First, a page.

Midges Family: Chironomidae
Anglers call Diptera of the Chironomidae family Midges to distinguish them from other small aquatic insects like Mayflies. Midges are aquatic insects like Mayflies and Caddis. Midge eggs develop into larva. Larvae are wormlike aquatic versions of the insect.
Prior to emergence, larvae seal themselves inside an immobile pupal chamber and transform into a pupa. Prior to emergence the pupae congregate in the slow water, or cushion at the bottom of the stream. Wild trout also concentrate there because fish can't spend their lives fighting the current. As the concentration of pupae increase, the trout notice them and begin to feed on them.
When it's time for the pupa to "hatch" they ascend,,,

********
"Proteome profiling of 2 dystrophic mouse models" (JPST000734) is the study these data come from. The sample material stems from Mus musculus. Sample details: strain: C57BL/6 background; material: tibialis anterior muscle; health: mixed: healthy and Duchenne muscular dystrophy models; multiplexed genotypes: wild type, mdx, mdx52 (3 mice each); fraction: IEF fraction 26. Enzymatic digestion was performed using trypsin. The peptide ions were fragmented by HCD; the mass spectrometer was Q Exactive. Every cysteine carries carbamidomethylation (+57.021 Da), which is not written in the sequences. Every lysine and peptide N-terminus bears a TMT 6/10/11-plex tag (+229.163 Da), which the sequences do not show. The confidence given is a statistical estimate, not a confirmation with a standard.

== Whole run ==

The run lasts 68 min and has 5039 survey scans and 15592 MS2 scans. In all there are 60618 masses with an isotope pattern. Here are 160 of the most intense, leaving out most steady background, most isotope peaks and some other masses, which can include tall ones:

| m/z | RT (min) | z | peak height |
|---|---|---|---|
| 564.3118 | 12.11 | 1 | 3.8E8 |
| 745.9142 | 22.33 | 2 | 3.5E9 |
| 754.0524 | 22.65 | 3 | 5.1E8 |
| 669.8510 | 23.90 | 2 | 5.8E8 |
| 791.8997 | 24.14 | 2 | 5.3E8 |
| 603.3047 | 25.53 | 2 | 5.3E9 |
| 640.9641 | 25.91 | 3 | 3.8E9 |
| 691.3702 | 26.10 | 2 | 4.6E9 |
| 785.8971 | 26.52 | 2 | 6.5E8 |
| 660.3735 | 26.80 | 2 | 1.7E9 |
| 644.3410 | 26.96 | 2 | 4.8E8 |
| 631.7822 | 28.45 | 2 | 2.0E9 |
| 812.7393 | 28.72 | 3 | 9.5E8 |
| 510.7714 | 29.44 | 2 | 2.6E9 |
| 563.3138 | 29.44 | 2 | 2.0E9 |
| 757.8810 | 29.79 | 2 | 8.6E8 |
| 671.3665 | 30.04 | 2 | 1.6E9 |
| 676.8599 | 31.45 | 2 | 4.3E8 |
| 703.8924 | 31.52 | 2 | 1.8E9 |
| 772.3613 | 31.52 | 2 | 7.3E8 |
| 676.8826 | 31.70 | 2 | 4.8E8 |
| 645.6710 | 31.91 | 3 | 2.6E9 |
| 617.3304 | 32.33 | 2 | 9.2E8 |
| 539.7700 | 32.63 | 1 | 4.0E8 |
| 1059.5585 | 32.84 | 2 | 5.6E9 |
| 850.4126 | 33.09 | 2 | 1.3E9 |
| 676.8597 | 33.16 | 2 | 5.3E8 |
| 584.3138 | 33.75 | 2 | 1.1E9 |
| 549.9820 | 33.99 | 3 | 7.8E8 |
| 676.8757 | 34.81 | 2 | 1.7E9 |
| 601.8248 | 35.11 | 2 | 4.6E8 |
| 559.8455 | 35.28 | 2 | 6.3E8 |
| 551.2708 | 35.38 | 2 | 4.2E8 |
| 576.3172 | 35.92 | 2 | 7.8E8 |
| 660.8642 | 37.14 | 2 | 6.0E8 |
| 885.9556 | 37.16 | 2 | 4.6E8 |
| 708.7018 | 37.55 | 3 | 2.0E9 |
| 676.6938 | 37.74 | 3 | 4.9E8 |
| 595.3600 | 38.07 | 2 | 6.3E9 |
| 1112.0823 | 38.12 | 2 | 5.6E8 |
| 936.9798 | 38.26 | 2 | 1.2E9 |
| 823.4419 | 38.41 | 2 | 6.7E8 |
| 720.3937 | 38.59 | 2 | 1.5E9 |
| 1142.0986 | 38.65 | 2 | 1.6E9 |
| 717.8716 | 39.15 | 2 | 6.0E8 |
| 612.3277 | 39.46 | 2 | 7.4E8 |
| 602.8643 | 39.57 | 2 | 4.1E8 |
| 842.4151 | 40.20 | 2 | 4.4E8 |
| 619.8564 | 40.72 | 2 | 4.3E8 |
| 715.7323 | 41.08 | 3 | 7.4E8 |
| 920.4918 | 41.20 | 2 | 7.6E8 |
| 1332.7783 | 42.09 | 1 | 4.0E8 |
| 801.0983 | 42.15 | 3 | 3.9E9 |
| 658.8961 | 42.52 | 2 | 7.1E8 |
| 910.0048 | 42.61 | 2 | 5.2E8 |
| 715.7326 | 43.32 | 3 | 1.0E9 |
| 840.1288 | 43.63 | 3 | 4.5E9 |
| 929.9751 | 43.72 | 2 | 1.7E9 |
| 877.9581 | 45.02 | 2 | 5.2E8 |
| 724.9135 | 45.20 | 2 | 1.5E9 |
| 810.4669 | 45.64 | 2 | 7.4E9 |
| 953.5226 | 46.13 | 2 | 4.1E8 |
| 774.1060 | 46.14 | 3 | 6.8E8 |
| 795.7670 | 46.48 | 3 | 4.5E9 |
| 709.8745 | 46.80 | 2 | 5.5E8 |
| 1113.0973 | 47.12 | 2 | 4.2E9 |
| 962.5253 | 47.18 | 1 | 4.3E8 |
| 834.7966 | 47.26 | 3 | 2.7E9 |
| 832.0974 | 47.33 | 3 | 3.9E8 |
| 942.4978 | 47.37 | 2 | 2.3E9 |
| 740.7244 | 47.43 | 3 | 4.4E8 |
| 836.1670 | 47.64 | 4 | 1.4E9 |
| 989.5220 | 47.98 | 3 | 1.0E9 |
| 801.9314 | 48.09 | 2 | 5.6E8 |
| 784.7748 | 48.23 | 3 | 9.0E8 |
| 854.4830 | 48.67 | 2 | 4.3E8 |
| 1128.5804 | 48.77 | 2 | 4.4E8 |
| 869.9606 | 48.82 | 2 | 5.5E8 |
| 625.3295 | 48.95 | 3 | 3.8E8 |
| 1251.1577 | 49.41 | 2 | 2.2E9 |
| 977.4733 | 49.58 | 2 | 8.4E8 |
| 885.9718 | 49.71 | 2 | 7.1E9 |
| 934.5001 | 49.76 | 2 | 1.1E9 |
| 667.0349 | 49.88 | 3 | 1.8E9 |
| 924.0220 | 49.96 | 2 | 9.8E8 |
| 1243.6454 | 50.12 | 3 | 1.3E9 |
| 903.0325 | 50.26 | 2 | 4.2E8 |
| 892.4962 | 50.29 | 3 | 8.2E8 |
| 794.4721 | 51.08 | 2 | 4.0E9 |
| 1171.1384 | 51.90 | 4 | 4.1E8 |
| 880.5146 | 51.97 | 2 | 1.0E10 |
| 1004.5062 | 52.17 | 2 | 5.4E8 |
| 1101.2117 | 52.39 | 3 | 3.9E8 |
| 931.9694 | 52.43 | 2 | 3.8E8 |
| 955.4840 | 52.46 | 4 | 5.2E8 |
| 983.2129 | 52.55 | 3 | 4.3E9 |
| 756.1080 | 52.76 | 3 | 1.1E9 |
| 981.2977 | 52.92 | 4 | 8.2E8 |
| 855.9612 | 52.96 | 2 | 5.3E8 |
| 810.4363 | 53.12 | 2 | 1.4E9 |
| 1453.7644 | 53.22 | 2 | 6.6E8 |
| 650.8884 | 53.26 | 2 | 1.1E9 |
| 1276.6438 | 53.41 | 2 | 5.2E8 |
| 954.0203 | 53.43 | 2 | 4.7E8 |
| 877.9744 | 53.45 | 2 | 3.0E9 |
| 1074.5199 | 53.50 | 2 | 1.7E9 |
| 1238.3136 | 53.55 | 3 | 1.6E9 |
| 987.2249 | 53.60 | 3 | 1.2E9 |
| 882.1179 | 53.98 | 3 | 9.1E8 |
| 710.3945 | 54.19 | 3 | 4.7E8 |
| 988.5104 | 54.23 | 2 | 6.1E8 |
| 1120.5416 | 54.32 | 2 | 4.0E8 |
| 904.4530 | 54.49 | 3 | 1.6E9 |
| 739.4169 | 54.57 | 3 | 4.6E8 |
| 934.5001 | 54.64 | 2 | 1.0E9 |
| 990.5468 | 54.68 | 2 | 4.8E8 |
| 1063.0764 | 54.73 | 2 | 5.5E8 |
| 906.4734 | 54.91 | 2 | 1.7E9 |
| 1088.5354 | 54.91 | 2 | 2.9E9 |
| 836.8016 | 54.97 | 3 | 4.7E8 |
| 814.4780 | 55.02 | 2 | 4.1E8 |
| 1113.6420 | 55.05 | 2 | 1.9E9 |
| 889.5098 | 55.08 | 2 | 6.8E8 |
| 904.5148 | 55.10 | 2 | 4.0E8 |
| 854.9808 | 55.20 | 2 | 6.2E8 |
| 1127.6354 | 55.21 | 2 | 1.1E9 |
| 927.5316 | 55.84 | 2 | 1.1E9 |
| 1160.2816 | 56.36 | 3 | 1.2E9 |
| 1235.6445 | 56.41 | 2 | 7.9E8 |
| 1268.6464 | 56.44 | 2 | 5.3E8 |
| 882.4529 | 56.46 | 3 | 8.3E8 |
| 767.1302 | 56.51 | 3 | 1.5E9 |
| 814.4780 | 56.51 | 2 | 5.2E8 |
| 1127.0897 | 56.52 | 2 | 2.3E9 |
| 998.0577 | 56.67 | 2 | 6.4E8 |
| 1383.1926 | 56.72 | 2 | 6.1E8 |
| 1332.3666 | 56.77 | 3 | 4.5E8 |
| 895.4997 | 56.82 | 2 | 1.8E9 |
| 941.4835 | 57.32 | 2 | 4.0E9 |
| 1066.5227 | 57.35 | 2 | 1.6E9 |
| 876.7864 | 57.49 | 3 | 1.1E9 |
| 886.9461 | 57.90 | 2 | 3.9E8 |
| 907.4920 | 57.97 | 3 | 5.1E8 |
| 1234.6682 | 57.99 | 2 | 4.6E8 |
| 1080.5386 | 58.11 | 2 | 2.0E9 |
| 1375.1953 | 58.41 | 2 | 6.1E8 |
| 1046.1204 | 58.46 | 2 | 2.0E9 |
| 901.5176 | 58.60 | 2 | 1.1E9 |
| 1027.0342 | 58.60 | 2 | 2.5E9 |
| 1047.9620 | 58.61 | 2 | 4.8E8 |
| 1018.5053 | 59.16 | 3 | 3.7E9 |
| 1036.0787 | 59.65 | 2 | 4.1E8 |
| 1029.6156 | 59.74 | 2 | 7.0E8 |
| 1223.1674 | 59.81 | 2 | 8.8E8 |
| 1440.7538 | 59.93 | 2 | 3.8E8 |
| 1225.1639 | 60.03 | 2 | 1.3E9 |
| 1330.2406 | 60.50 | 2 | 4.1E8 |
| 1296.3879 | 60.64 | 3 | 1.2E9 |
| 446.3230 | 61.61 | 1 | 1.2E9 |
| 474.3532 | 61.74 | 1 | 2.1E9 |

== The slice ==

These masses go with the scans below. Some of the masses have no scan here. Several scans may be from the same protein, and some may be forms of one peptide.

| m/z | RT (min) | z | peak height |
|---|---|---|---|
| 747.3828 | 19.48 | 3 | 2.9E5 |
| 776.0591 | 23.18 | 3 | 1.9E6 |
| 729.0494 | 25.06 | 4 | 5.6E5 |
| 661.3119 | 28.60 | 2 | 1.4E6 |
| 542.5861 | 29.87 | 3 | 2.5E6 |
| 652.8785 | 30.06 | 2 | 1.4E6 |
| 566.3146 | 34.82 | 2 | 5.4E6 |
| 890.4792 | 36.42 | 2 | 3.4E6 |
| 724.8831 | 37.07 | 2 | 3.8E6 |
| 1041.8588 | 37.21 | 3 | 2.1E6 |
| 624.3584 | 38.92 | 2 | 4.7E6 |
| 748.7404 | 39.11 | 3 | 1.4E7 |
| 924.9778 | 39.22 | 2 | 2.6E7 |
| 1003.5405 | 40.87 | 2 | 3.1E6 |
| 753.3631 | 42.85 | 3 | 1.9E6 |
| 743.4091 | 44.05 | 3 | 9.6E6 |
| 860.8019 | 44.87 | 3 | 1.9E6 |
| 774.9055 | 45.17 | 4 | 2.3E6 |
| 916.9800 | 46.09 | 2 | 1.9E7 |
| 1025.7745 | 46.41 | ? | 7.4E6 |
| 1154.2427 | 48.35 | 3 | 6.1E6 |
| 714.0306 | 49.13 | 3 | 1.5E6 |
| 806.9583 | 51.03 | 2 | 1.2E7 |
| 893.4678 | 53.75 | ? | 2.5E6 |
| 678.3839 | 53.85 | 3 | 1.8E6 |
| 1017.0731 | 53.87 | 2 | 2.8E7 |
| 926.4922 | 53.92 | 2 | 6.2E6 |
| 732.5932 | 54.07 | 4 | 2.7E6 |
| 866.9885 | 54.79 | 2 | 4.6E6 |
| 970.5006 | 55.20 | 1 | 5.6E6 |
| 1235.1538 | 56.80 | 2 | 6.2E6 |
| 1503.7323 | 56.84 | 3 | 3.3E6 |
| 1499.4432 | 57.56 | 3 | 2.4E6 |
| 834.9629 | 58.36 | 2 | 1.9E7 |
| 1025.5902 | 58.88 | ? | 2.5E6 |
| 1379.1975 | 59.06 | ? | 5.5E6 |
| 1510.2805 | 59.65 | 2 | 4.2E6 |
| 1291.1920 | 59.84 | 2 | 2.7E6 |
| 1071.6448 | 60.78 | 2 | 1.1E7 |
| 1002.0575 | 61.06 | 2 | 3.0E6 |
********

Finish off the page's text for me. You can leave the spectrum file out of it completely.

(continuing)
Photo by Jim Schollmeyer
from the cushion, to the surface. The trout follow them to the surface and suspend.
Upon reaching the surface, the pupa encounters the surface film (meniscus.) which is difficult to penetrate.
Midge pupae suspend themselves below the meniscus and bore a hole through it, which they crawl to ride the surface. Surface tension holds the pupal shuck under the film. Trout pick off the vulnerable emerging pupa as they struggle to penetrate the film.
Photo by Don Douple
Point to remember
Adults on the surface mean there is pupa in the film.